There are many times in life when something happens about which we feel mightily aggrieved. At those times, we might well look around us for the support of others, seeking one of those glances that says: “Yes, I know how you feel!” or: “My goodness! What a stupid thing that person just did!” 
Often, it is over a relatively minor thing like somebody ‘cutting us up’ when driving, or maybe using the wrong lane and forcing us to stop or swerve; at those times, a commiserating grin from somebody else helps us to feel justified in our irritation. It’s the same with many minor perceived injustices; somebody slights you or calls you a name, you get wrongly accused of some small thing by somebody who just won’t listen, you lose something, or somebody cheats you in some way… in all those circumstances, we tend to turn to others for reassurance that **they** are still on our side. 
And all of this is absolutely fine. It’s still not too bad when we ‘make a meal’ out of something; perhaps even ‘milking’ a situation a little for a bit of extra attention and reassurance of self-worth. Again, a perfectly human pattern of behaviour and, in the great scheme of things, totally harmless. 
There are other times, though, when this behaviour pattern can cause serious difficulties. When something happens that cannot be addressed, no matter how much energy and time is expended upon it, then that’s when we can get into difficulties. We can spend an awful lot of time showing the world how hard done by we are, what a raw deal we’ve had – but that won’t change anything, except our mood and the way we function. It can drag us into a morose and negative way of being which is attractive to nobody and makes us even worse. 
The answer is to simply Let It Go. Yes, it goes against the grain when somebody gets away with something at our expense. No, it isn’t fair. True, it shouldn’t happen if there was any justice in the world. But every bit of obsessing and showing the world how damaged you are won’t improve it.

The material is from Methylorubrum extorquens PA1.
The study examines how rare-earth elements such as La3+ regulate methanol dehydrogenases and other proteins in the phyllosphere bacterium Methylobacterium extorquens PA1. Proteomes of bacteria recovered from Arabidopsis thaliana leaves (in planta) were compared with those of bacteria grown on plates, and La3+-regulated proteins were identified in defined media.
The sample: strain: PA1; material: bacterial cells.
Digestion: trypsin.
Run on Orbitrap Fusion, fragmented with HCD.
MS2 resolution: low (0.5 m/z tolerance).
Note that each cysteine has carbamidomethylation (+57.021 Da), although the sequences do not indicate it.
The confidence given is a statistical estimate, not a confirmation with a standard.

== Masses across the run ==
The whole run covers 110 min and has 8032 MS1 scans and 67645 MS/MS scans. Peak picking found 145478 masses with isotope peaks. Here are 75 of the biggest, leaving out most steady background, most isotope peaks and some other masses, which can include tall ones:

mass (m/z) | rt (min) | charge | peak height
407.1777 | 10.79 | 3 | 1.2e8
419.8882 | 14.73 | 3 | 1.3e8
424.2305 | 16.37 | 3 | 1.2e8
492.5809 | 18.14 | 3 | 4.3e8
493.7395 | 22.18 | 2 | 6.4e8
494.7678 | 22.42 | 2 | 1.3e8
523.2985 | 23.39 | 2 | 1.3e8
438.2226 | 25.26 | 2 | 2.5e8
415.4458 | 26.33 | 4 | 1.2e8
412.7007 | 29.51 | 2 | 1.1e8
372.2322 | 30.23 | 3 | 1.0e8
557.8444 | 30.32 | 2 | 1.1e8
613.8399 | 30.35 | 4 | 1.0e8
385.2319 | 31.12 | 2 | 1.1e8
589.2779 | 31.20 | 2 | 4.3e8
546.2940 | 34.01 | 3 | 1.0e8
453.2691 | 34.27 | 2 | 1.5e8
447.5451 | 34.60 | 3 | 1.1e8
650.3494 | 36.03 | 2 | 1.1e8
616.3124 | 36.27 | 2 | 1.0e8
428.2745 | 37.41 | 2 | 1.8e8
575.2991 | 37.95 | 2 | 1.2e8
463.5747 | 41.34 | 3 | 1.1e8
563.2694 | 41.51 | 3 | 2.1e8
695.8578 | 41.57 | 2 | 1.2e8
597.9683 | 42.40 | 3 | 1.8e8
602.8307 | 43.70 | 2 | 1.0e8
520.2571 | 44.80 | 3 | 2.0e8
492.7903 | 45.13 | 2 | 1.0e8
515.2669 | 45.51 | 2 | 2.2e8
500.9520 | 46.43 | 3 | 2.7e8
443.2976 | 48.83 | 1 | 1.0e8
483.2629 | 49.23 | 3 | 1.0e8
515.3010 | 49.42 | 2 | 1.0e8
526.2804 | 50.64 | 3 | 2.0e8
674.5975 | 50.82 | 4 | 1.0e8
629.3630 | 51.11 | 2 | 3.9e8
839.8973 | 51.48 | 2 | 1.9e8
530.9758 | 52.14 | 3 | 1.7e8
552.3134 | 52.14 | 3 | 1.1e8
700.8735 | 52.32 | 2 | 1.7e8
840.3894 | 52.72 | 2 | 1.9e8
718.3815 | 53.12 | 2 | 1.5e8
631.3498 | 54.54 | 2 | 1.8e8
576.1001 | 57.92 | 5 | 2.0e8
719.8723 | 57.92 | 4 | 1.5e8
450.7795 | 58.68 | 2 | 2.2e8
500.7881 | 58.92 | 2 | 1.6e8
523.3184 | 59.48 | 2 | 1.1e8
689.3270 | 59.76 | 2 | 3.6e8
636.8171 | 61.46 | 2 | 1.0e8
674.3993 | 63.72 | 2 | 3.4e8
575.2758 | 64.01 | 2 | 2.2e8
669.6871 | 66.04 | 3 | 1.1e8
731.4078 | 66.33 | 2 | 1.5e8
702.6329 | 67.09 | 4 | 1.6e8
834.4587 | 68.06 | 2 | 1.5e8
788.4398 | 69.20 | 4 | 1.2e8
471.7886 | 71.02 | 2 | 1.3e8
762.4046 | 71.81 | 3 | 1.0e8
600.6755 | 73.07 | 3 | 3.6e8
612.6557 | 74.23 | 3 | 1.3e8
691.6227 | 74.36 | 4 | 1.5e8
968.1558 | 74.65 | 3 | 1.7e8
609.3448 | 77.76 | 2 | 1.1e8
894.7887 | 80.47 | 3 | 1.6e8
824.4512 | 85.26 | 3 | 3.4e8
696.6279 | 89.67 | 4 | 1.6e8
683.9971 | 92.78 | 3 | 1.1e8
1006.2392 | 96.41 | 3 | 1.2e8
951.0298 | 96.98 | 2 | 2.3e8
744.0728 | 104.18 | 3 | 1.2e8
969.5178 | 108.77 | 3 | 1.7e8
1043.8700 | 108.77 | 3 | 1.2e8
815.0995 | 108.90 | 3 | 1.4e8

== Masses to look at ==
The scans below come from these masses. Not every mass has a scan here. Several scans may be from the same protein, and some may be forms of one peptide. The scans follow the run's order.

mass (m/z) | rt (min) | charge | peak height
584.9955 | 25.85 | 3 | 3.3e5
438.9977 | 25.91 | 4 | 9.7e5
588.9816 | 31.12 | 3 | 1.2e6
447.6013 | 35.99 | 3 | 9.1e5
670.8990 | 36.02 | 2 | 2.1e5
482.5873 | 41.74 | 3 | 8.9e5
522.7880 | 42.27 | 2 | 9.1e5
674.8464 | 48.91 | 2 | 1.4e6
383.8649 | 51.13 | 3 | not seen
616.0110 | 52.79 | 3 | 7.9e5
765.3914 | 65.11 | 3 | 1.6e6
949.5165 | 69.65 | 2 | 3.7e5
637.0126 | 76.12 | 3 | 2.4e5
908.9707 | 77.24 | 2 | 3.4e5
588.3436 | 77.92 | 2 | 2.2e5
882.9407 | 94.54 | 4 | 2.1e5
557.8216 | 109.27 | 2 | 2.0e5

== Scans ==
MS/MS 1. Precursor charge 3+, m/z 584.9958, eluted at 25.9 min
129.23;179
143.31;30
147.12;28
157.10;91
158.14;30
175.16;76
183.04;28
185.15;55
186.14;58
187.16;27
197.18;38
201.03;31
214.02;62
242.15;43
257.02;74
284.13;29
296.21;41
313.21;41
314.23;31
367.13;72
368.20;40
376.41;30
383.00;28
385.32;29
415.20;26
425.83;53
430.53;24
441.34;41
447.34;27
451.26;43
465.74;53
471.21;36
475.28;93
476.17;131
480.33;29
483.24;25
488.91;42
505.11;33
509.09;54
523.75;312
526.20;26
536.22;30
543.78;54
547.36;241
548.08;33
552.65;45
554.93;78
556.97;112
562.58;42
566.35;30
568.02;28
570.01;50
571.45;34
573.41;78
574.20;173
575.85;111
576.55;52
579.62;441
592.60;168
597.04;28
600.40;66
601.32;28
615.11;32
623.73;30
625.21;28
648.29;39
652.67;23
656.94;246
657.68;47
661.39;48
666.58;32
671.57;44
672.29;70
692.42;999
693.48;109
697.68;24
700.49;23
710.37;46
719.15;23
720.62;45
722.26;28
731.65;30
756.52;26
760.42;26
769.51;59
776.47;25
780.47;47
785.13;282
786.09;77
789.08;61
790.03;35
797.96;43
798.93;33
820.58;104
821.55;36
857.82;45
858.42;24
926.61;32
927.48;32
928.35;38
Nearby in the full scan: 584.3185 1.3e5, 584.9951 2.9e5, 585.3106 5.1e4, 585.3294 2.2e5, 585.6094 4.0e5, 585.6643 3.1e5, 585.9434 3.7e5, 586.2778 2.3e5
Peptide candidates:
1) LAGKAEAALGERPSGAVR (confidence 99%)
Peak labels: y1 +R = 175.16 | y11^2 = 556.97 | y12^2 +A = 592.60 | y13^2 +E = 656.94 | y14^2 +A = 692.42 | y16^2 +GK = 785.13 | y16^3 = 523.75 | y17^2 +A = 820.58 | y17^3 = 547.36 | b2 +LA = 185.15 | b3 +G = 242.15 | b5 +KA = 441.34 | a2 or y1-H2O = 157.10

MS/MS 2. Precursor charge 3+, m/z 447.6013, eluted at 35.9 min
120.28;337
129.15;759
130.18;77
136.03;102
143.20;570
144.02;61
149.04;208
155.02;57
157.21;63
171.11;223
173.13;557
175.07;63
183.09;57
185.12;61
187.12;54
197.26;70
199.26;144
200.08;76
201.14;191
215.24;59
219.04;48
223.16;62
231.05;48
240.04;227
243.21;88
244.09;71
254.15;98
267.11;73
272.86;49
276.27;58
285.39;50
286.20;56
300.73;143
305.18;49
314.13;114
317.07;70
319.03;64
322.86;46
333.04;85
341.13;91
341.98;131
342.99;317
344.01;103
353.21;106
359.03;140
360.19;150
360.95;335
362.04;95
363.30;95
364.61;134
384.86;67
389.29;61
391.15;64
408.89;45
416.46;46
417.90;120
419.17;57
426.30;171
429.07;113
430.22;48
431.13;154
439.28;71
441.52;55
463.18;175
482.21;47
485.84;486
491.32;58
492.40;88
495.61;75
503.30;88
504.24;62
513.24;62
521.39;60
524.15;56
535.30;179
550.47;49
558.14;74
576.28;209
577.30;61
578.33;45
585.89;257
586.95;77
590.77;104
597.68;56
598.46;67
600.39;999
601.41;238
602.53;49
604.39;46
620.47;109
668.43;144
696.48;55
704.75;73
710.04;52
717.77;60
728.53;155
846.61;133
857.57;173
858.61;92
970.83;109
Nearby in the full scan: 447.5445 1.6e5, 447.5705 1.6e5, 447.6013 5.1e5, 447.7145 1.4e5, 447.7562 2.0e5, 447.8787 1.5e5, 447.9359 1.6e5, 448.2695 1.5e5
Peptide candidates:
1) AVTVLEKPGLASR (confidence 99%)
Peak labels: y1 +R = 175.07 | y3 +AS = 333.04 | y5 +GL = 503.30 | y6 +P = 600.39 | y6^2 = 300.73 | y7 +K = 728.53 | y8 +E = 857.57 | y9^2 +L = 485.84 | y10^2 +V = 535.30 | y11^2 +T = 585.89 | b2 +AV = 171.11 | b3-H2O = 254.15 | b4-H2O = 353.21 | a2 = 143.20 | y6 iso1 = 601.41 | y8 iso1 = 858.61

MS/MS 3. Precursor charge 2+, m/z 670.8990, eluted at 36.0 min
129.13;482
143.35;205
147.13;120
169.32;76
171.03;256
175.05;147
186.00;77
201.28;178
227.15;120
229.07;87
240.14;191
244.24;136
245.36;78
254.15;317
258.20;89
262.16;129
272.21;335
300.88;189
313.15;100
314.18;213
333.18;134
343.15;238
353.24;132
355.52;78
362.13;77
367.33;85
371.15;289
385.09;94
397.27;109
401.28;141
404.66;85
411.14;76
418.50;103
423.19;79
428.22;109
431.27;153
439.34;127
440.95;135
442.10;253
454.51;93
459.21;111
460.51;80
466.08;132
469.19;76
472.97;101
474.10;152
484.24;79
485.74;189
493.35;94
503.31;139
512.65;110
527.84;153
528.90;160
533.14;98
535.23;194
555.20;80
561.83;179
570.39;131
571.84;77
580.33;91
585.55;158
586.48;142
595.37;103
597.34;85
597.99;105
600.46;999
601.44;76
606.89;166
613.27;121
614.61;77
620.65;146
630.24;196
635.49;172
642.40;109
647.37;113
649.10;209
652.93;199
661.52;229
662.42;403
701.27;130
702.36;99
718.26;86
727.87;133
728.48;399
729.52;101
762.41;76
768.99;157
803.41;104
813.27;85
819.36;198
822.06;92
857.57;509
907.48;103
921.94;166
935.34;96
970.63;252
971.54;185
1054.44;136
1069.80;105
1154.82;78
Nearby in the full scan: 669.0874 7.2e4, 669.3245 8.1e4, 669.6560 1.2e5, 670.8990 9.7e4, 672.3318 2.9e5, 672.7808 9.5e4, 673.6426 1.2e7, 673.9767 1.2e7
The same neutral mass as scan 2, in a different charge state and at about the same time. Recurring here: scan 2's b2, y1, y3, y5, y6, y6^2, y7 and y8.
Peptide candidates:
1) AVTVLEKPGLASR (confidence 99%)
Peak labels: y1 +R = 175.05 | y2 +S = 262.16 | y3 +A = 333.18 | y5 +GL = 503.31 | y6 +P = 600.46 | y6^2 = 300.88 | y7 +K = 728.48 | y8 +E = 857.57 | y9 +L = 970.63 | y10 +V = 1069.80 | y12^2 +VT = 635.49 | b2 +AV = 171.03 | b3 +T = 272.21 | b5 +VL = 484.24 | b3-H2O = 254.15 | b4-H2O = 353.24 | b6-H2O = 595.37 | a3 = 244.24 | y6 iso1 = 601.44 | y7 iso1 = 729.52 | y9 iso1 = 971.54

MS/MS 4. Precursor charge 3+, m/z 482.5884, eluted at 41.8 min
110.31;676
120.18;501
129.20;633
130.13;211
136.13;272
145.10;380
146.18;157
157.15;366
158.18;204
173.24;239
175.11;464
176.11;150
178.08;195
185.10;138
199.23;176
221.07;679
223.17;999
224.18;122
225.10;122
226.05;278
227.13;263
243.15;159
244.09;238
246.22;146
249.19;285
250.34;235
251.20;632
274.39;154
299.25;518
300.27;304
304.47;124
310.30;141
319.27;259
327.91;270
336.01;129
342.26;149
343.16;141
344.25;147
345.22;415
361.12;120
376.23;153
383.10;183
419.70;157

I had a client who had suffered rape. A dreadful crime, but the case was dismissed – the reasons are not important here. She came to me some 5 years later, depressed, bitter, hating males and still seething with anger at the verdict of the court. There was no redress and nothing else to be done. She asked me to help her feel better in any way I knew how. 
The details of the work are not important – what is important is that she eventually came to the recognition that she **enjoyed** the sympathetic reaction she got from people (and admitted that she was both intrigued and irritated that she didn’t get it from me). I suggested that it would be more fun when she could get on with her life, find a new relationship and let her resilience impress the hell out of everybody who knew her. At the time, this didn’t seem to make much of an impression but the next time I saw her, the change was startling. Bright clothes instead of dowdy, attractive hairstyle instead of functional, and so on. 
“It was what you said about impressing people,” she explained. “I was angry at first but then it dawned on me that I was spending an awful lot of time trying to impress people already, by showing them how damaged and hurt I’d been. I realised that I’d had enough of it, so I took a deep breath and made the decision to change!” 
It hadn’t been quick and it hadn’t been easy – but that client discovered the great truth; Let It Go and life can become more fun. And if a rape victim can do it, I should think almost anybody can. 
Tagged as: direction, relationships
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